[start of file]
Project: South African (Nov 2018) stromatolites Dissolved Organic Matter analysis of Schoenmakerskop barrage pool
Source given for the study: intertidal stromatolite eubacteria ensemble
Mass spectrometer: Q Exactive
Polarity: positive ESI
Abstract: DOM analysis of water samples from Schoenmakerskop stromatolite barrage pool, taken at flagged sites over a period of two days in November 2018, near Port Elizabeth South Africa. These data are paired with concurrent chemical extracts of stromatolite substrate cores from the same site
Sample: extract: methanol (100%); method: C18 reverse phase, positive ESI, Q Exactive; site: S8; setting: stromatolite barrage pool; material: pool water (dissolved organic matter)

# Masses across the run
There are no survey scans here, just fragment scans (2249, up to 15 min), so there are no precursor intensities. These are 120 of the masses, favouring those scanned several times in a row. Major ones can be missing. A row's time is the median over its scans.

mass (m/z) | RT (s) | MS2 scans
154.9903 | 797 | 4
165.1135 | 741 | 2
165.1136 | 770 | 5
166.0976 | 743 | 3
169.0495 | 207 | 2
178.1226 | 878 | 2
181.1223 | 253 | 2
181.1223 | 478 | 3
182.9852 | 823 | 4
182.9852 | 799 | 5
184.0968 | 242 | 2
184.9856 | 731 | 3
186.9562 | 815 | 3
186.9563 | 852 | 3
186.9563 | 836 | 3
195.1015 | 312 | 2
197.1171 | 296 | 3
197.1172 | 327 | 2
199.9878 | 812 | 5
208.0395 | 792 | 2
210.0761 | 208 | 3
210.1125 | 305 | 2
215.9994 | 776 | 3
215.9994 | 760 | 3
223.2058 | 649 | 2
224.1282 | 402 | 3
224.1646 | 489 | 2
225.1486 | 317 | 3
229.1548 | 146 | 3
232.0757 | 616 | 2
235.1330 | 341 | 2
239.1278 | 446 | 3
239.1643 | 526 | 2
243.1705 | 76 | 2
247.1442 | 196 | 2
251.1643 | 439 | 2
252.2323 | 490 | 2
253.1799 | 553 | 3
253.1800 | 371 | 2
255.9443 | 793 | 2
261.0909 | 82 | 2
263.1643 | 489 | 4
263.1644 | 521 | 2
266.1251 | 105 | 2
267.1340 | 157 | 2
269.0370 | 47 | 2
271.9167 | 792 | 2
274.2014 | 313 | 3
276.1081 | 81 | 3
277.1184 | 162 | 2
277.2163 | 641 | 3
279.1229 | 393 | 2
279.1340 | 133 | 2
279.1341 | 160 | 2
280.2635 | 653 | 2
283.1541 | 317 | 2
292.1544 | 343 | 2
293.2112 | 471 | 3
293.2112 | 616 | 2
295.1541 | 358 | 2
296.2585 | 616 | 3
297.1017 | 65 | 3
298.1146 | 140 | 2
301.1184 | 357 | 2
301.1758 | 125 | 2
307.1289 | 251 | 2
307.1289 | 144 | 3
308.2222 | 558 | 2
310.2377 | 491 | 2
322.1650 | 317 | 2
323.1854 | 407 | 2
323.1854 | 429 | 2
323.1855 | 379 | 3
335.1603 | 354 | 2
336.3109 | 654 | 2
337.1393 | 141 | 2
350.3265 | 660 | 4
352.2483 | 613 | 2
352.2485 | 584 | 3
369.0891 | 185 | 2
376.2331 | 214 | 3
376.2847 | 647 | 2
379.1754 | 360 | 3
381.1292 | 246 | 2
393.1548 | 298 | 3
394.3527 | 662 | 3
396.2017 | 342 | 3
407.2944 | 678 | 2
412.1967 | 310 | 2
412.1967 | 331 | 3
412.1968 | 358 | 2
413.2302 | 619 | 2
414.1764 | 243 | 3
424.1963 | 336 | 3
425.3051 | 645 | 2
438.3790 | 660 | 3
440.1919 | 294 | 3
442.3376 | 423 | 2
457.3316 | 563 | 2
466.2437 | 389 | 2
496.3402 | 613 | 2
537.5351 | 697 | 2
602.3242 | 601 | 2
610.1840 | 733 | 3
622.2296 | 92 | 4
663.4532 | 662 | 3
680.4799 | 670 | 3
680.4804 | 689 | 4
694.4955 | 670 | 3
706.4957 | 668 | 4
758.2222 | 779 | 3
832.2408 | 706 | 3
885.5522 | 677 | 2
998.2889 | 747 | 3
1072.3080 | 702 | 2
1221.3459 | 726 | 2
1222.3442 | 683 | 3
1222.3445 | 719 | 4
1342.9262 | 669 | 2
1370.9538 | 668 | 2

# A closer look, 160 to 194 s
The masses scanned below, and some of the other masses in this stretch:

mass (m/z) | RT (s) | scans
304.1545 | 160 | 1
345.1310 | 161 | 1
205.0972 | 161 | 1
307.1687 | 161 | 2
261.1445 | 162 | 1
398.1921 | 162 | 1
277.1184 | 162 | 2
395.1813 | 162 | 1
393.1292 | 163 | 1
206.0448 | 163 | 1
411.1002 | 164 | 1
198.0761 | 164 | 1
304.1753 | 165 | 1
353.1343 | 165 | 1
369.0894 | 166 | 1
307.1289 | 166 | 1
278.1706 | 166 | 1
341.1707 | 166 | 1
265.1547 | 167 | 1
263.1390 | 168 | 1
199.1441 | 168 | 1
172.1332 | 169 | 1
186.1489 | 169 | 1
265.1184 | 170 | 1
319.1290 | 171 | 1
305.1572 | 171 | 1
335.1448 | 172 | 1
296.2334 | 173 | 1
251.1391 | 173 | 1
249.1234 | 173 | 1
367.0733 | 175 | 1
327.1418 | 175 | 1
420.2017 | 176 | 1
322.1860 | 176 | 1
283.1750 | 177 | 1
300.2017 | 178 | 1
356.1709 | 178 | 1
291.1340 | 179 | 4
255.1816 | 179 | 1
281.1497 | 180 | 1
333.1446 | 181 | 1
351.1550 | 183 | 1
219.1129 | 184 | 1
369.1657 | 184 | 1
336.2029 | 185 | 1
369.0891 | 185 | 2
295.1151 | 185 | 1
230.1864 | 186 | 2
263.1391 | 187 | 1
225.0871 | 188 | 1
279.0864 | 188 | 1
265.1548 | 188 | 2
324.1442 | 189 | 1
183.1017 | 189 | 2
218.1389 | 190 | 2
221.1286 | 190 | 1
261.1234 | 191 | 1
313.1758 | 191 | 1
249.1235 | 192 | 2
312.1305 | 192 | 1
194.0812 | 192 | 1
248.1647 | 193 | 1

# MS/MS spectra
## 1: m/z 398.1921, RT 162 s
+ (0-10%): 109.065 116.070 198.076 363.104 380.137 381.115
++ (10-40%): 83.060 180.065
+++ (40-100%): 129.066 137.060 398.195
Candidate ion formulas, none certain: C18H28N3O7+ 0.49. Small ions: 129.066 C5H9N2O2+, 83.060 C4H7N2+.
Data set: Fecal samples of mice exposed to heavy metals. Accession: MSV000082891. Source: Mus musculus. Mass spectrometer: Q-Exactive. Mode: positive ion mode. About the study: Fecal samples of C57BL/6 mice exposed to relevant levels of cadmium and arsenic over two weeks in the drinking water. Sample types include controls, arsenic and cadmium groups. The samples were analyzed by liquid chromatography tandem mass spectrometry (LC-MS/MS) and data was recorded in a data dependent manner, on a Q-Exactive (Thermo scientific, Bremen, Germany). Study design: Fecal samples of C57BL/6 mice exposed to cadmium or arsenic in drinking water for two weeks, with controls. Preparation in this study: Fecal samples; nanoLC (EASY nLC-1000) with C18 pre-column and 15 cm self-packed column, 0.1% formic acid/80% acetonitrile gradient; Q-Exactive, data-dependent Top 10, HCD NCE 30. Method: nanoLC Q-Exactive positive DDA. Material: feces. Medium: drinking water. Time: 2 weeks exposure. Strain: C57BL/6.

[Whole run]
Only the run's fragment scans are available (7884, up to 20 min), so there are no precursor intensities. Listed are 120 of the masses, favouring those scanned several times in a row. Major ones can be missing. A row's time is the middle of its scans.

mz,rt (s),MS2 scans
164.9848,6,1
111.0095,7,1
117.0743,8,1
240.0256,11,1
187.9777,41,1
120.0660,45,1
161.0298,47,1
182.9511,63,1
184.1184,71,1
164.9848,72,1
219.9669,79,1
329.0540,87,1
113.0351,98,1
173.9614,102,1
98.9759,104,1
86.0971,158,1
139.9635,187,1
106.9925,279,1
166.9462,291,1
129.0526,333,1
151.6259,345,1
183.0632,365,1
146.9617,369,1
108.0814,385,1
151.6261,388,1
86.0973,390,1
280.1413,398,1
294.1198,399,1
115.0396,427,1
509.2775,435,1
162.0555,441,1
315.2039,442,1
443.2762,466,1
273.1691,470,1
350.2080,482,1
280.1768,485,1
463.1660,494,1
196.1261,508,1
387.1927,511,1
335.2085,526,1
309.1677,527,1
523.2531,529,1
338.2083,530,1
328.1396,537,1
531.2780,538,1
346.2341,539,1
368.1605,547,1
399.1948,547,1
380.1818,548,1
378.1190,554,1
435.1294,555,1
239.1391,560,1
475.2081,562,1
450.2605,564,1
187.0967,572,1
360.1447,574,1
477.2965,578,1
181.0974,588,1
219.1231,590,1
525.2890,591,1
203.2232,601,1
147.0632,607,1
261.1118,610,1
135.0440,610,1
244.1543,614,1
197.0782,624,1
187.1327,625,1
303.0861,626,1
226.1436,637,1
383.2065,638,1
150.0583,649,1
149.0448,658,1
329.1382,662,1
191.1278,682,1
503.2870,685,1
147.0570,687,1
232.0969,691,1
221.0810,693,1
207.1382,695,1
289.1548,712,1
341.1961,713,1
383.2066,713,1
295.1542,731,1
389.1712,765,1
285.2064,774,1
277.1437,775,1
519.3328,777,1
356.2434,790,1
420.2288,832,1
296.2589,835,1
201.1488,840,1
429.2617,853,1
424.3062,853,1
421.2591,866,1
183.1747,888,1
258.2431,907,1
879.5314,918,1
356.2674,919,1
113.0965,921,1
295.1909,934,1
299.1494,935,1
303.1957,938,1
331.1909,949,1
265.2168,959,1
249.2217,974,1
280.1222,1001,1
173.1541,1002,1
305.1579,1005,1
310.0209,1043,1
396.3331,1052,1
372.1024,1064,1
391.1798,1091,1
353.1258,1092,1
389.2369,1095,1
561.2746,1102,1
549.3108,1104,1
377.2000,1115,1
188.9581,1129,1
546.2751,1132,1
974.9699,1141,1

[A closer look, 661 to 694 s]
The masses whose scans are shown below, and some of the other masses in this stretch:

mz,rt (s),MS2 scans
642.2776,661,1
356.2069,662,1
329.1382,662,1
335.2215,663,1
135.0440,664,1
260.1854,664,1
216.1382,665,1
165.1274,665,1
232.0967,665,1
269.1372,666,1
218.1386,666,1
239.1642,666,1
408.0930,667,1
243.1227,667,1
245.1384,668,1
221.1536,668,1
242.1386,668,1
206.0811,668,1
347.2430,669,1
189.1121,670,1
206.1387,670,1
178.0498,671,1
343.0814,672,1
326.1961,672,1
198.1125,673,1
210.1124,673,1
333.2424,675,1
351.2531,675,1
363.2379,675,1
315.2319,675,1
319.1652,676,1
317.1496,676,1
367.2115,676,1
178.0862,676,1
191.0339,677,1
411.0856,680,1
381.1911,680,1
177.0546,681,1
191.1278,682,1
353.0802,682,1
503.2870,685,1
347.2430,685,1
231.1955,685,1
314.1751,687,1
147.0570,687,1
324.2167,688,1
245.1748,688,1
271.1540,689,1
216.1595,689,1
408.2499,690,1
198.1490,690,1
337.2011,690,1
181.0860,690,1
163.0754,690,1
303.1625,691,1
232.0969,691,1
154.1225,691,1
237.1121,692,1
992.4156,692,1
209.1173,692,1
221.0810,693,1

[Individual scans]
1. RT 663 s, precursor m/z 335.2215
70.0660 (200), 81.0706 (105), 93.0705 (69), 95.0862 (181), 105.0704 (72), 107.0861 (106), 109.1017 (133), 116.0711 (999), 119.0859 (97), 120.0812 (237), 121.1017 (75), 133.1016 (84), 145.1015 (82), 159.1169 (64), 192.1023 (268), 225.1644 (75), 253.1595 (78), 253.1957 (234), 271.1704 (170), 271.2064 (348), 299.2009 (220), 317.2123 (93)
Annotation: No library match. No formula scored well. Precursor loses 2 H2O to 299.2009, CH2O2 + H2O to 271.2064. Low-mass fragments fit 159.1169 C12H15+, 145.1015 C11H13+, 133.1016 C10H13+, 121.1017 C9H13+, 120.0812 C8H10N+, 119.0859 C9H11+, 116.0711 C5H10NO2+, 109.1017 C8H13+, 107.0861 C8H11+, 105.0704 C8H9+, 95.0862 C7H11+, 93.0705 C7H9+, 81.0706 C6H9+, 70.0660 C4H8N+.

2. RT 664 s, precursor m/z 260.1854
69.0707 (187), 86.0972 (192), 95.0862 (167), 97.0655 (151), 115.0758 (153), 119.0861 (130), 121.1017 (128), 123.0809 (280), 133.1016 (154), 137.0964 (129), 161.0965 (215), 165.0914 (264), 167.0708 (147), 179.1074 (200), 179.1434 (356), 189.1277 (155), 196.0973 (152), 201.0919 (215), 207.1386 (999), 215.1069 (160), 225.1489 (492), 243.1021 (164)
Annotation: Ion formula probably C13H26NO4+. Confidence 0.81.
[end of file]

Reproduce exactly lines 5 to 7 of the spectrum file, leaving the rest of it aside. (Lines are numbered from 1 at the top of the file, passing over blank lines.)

Abstract: DOM analysis of water samples from Schoenmakerskop stromatolite barrage pool, taken at flagged sites over a period of two days in November 2018, near Port Elizabeth South Africa. These data are paired with concurrent chemical extracts of stromatolite substrate cores from the same site
Sample: extract: methanol (100%); method: C18 reverse phase, positive ESI, Q Exactive; site: S8; setting: stromatolite barrage pool; material: pool water (dissolved organic matter)

# Masses across the run